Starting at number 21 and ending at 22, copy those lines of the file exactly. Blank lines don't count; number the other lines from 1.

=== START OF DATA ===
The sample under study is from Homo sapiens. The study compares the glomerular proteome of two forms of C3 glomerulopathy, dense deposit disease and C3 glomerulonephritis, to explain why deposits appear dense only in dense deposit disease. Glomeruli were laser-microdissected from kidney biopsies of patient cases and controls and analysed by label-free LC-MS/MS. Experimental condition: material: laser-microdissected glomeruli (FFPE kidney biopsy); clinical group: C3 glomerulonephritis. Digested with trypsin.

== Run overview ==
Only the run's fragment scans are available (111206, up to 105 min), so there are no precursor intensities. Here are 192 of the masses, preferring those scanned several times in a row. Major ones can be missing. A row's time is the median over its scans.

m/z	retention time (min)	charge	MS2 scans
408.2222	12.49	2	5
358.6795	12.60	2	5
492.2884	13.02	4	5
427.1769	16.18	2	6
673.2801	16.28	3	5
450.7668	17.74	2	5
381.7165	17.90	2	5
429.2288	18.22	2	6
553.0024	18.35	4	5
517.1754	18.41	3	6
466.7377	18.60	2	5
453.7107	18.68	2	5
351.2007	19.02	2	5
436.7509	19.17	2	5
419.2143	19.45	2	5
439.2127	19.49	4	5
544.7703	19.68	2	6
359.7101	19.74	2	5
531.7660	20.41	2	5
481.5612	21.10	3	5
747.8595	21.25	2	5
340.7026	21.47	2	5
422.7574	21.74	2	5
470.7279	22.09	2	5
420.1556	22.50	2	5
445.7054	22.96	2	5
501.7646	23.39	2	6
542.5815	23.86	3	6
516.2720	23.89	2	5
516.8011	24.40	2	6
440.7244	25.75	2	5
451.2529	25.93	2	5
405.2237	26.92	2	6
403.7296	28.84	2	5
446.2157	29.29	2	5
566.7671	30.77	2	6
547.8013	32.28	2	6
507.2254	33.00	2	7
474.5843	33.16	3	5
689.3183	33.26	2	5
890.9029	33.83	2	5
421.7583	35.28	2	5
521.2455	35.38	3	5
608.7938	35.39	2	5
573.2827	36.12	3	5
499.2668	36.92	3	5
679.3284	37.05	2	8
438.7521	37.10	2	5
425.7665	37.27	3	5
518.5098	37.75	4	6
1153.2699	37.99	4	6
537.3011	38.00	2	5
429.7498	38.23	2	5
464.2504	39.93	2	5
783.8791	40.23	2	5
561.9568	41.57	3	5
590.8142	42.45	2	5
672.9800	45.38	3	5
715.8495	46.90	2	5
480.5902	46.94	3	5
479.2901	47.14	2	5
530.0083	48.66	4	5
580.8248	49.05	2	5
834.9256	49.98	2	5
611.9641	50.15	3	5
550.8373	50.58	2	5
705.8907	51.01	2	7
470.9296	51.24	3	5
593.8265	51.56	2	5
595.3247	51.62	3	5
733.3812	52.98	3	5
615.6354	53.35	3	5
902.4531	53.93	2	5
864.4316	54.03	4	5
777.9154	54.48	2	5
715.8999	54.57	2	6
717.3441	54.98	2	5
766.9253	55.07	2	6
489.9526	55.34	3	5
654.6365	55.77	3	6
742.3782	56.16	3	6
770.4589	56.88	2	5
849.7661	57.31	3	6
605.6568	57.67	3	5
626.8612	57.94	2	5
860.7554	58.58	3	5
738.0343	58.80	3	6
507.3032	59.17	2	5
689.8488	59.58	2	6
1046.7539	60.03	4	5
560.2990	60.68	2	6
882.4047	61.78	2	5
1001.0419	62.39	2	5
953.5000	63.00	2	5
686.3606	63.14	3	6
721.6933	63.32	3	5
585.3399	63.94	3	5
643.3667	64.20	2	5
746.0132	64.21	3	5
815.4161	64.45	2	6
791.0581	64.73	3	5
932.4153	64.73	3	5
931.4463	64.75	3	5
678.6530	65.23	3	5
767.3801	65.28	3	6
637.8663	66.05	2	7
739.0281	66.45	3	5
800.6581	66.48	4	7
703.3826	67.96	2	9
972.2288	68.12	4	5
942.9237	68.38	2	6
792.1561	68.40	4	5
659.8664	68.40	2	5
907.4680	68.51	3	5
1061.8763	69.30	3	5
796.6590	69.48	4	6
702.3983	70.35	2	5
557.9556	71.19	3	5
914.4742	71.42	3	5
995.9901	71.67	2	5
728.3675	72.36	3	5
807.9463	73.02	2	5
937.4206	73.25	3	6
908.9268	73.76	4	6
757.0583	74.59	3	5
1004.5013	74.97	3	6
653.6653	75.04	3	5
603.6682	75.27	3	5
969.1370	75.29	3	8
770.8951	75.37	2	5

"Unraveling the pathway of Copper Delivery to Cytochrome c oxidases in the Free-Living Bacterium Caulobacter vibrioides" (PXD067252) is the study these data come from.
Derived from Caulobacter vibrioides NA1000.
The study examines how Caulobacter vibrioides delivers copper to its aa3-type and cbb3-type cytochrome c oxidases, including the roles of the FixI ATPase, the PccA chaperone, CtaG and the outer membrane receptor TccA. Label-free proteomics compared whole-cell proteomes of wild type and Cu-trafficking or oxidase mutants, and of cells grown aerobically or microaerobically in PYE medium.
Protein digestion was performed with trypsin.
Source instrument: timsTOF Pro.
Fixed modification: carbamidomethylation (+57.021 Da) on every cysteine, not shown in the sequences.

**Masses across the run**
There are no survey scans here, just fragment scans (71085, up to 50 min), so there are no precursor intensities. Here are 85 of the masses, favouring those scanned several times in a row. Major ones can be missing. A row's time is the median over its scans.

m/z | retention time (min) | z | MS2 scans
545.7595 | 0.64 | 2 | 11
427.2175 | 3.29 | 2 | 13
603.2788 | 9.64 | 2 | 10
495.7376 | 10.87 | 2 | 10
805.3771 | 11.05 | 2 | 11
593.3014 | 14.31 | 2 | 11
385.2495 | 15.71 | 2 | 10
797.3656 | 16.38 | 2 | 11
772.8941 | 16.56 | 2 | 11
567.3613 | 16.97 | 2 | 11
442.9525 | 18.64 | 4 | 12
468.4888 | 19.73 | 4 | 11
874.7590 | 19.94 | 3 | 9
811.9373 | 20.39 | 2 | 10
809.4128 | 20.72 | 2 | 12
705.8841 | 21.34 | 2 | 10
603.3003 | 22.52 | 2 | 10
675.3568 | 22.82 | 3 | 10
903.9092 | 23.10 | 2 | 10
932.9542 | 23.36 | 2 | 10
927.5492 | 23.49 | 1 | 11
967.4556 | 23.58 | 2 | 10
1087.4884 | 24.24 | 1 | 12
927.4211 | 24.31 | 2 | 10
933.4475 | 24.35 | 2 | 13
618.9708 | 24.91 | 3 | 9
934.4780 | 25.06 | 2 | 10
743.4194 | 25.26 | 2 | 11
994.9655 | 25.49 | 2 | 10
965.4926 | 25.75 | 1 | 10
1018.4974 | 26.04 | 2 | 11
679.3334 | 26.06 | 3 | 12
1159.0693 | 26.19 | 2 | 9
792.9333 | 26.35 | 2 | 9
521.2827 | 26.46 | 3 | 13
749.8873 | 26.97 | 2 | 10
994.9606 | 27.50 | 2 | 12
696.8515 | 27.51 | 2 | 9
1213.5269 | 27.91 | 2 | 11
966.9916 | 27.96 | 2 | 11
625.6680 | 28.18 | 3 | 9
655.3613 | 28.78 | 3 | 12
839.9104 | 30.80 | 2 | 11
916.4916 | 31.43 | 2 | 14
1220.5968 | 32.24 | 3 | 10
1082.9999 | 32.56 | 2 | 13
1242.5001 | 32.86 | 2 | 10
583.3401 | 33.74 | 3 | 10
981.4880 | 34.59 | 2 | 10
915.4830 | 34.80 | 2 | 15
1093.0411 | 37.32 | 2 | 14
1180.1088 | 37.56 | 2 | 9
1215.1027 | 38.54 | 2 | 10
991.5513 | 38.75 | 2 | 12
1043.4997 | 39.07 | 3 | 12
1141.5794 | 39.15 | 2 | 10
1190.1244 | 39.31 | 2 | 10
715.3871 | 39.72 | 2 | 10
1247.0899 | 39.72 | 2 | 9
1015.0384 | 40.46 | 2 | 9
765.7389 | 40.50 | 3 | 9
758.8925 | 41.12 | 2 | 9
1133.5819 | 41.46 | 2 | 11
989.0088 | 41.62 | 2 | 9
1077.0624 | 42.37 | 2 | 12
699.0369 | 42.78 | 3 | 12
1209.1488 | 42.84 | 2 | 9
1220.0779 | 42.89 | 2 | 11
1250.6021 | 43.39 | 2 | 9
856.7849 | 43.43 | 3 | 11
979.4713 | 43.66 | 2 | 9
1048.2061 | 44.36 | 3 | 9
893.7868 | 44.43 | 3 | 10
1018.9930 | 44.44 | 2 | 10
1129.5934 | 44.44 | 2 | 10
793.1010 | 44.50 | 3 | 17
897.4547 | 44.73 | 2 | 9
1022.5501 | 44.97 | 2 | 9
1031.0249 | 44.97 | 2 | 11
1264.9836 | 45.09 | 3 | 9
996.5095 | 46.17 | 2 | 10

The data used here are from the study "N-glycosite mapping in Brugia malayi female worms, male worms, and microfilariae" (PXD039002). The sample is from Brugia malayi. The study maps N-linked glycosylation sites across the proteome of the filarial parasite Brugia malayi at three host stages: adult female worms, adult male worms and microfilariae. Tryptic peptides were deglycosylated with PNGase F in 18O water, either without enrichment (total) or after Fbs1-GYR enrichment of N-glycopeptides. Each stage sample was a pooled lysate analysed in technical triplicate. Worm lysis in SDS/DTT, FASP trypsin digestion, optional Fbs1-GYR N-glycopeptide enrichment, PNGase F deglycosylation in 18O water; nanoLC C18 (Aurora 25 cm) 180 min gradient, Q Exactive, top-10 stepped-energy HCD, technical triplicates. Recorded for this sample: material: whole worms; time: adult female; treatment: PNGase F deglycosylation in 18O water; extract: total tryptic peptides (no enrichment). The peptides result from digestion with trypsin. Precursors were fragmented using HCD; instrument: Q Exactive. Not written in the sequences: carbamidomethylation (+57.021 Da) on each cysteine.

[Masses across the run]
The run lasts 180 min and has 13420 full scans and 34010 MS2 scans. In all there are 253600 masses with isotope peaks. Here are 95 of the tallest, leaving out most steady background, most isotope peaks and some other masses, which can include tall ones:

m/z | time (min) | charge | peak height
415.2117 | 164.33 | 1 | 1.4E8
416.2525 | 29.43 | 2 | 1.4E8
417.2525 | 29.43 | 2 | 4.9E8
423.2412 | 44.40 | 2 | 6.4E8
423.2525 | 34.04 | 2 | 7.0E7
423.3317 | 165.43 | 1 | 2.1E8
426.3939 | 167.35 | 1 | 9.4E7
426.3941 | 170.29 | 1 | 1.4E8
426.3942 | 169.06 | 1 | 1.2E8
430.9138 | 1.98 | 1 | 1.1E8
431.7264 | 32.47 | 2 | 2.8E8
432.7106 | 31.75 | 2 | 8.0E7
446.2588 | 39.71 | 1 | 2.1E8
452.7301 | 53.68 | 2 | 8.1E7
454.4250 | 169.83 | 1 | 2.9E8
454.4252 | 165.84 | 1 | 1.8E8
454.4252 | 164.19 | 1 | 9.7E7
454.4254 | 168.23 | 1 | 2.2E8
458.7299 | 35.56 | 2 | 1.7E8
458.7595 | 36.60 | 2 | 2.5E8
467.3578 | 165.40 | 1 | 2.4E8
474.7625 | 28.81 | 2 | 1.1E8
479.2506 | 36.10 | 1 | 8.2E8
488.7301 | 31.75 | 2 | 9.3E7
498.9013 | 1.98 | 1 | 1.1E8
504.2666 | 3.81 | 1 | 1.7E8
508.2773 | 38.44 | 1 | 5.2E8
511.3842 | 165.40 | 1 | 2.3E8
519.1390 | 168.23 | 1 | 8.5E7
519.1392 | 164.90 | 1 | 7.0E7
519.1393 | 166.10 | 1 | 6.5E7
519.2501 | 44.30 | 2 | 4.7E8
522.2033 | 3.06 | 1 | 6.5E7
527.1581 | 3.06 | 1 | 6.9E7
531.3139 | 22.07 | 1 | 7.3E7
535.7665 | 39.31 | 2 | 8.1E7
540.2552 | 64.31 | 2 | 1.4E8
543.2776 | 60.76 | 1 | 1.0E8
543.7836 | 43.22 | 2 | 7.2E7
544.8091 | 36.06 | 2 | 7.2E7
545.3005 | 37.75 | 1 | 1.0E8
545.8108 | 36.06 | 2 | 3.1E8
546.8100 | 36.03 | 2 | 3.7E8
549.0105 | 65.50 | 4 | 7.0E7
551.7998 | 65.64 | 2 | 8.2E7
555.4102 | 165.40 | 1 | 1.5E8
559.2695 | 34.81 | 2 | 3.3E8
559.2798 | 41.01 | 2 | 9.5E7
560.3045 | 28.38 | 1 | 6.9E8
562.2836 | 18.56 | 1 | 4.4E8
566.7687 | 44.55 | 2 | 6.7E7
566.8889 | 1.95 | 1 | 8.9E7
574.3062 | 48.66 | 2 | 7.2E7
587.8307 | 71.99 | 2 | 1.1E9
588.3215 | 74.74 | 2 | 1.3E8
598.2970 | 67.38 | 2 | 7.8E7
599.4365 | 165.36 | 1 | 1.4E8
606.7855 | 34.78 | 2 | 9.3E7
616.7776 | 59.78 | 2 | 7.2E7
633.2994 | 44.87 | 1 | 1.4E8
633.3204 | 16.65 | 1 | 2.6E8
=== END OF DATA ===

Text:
544.7703	19.68	2	6
359.7101	19.74	2	5